American Red Cross participants watched a 4-minute virtual reality experience
The Scholarly Journal of Psychology and Behavioral Science published a study this week investigating shifts in mood states using virtual reality before blood donations at the American Red Cross. The study involved 33 volunteers measuring states including tension, anger, fatigue, happiness and calmness.
Needle injections are part of many medical procedures, yet “needle fear” and “needle phobia” frequently result in avoiding necessary treatments and an unwillingness to donate blood. Studies examining fear of needles have reported prevalence estimates as high as 91%. Because this anxiety has real-life consequences, a recent review of research on needle fear recommended that “greater attention should be given to evidence-based approaches to alleviate fear during injections”.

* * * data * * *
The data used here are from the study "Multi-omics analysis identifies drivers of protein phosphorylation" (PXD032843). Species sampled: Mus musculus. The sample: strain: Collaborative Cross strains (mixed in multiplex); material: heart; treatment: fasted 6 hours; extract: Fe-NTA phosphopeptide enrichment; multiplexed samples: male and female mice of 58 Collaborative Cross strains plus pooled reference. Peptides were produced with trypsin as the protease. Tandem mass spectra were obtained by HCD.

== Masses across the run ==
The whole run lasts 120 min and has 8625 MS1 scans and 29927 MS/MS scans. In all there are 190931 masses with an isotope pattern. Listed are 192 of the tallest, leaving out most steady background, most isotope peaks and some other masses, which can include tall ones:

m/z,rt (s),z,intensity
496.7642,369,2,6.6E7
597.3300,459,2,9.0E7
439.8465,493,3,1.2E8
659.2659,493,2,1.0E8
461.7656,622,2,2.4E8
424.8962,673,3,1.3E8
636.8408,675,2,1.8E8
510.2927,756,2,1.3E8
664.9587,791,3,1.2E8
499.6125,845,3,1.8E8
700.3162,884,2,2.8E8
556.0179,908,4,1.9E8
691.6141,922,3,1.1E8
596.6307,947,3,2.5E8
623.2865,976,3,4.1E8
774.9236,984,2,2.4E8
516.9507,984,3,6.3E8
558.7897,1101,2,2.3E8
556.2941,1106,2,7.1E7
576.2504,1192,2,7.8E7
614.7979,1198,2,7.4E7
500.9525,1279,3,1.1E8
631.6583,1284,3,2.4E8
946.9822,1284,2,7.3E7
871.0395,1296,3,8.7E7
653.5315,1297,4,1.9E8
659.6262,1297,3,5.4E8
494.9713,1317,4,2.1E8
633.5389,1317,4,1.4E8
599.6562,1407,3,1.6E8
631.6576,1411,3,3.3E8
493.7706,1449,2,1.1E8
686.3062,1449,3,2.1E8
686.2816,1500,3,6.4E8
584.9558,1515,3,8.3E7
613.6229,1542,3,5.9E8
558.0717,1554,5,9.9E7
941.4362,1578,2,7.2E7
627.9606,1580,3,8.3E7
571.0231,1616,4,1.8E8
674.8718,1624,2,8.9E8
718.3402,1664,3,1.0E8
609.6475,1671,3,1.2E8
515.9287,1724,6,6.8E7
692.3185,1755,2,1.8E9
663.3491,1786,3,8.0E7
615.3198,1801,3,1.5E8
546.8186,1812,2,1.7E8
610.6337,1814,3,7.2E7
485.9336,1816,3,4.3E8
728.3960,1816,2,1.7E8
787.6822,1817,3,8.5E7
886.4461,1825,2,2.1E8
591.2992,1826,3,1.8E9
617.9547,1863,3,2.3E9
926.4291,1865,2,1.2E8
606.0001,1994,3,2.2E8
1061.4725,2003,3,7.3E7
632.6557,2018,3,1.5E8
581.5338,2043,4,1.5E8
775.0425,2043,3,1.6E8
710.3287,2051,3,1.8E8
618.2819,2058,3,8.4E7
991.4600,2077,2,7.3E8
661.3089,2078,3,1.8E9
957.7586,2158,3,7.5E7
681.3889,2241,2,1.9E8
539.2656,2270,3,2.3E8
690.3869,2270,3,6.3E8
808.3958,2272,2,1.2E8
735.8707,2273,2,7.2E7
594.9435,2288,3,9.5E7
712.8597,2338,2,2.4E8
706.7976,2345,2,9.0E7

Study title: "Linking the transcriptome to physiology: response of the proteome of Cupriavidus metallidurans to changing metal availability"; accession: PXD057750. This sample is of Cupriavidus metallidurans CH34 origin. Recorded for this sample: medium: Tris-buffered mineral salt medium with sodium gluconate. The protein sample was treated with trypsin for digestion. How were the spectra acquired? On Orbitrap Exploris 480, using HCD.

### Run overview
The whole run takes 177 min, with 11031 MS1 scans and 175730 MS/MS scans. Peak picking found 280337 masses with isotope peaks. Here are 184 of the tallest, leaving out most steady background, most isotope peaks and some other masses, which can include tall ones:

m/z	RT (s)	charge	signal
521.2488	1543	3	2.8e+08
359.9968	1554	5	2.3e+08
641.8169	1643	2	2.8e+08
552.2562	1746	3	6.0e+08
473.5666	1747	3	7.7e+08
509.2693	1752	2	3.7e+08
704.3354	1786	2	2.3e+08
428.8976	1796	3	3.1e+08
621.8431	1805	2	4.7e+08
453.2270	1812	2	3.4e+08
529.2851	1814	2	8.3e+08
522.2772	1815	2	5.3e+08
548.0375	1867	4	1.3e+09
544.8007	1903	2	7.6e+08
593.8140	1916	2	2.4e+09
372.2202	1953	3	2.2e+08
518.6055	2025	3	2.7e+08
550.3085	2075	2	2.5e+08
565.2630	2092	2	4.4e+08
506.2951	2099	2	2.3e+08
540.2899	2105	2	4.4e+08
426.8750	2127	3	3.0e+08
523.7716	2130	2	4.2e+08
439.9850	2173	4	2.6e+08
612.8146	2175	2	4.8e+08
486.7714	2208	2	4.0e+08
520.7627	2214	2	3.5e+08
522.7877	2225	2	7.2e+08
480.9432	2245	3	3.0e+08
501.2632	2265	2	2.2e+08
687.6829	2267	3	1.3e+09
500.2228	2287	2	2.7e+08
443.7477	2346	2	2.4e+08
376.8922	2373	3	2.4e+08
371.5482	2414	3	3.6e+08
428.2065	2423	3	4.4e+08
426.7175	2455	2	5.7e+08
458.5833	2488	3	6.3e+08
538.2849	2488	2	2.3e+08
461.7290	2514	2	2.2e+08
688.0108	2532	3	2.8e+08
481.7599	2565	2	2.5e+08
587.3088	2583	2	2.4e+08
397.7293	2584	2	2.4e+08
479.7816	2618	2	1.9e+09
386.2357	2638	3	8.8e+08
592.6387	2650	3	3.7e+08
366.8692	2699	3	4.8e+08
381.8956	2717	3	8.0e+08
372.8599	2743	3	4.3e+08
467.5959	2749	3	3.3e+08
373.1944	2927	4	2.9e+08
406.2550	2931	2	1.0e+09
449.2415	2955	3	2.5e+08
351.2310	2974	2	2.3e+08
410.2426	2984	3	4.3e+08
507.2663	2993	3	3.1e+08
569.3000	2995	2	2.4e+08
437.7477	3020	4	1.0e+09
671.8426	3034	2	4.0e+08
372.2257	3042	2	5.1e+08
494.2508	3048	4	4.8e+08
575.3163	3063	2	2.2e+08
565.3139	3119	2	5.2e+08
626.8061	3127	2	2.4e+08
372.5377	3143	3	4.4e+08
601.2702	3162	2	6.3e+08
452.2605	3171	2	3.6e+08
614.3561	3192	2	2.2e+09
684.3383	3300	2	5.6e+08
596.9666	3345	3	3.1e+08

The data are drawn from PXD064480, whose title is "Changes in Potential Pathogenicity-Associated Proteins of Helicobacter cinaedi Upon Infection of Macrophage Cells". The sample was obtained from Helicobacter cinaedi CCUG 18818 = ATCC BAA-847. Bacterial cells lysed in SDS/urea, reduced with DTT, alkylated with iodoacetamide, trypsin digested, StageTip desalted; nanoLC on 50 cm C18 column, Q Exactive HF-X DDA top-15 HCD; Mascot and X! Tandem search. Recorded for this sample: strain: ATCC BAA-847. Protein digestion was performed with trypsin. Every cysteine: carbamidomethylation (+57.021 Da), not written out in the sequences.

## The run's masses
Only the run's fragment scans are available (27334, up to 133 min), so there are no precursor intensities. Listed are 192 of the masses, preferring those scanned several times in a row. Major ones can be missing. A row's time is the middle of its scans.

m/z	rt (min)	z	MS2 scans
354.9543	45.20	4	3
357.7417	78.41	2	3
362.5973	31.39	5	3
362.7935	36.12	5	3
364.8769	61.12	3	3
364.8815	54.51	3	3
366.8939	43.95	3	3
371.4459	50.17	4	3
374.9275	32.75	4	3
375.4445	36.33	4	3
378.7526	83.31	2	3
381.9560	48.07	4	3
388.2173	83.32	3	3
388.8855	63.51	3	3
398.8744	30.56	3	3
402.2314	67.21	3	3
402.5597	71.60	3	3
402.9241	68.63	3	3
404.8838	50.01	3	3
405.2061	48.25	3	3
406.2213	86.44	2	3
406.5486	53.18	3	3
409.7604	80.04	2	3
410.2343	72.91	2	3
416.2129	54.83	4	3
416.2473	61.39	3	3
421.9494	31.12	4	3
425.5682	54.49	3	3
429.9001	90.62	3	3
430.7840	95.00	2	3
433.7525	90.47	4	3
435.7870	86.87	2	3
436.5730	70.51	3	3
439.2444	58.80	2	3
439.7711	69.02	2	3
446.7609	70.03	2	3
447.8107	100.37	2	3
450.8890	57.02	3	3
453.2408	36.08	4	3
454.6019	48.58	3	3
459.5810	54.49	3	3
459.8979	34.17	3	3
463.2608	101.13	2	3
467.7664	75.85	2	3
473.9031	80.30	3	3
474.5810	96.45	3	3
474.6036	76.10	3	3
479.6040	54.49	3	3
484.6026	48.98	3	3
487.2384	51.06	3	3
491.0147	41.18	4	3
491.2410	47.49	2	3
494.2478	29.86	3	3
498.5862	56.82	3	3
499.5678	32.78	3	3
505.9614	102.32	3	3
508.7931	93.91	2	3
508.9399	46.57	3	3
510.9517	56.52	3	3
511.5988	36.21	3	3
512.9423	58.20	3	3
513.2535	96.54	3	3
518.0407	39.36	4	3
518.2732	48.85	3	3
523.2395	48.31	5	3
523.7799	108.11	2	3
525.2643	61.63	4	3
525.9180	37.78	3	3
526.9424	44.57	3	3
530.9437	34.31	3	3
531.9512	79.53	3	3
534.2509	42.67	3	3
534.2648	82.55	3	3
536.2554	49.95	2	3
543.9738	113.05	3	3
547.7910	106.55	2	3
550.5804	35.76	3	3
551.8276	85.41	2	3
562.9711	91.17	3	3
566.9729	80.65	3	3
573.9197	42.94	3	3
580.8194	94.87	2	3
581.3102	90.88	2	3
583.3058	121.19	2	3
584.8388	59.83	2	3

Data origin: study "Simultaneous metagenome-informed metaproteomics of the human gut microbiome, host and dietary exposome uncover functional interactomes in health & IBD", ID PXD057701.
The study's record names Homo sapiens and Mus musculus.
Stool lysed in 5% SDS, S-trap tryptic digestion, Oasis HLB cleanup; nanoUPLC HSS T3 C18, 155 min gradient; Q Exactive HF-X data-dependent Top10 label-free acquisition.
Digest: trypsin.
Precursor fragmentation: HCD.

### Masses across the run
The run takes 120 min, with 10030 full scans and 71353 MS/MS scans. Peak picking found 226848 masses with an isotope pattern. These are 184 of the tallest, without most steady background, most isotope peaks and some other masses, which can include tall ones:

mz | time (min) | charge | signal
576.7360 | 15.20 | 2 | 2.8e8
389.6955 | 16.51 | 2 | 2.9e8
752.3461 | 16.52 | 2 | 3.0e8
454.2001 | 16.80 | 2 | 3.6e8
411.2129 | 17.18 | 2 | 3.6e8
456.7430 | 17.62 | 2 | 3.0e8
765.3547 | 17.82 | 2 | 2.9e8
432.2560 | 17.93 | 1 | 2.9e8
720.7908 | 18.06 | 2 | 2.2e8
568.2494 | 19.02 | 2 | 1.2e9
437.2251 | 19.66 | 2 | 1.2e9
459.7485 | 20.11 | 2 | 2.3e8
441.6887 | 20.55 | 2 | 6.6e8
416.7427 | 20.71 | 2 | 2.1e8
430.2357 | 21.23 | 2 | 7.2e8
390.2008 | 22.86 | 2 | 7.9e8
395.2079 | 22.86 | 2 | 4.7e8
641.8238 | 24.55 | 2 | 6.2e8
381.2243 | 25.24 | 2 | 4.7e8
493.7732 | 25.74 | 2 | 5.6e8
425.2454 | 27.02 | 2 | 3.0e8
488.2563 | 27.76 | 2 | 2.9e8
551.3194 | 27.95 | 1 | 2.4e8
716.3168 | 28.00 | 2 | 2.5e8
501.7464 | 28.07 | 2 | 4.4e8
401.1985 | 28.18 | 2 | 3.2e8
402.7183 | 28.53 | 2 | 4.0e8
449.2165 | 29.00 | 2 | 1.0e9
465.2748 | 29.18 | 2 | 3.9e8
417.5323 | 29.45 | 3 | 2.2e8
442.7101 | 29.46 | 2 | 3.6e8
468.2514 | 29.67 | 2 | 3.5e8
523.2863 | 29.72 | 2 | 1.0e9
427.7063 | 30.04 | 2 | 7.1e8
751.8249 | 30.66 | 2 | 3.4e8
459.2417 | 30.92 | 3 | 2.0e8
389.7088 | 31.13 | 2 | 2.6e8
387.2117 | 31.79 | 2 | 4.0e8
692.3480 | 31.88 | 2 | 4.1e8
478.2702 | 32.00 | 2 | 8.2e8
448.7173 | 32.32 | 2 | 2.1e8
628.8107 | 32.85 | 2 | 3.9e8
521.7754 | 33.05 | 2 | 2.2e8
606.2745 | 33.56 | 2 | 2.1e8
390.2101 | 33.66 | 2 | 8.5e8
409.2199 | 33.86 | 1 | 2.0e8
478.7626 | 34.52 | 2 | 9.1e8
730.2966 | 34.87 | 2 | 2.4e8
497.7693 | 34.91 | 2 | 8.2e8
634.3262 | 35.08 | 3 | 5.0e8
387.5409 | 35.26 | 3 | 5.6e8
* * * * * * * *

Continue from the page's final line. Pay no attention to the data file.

“This study demonstrated that an inexpensive and brief VR intervention can have a significant positive impact on mood just prior to a needle stick, reducing tension and fatigue and increasing feelings of calmness and happiness in an adult population. This is consistent with other research showing that VR reduces pain and anxiety better than “treatment as usual” in a pediatric population during a routine blood draw [Gold| Maher 2017]. The apparent success of VR in reducing anxiety may be, in part, due to the strong feeling of “presence” achieved in these environments [Waterworth |Waterworth | Mantovani 2011 and 2014]. “Presence,” is defined as the subjective feeling of being in another place. As there are multiple visual and auditory cues in a traditional hospital or blood donation setting that could trigger or exacerbate an anxiety response, removal of these cues may be helpful in reducing anxiety. In addition, rather than simply removing a potentially stressful environment, VR can replace these stressful cues with an environment designed to be soothing, comforting, and mood enhancing.”
– Dr. Jeff Tarrant, Director of the Neuromeditation Institute and Chief Science Officer for Healium. The study was published in the Scholarly Journal of Psychology and Behavioral Sciences
Participants watched a four-minute Healium experience where an old, barren tree transformed from lifeless to full of color and blooms. You can read the full study here: https://lupinepublishers.com/psychology-behavioral-science-journal/pdf/SJPBS.MS.ID.000150.pdf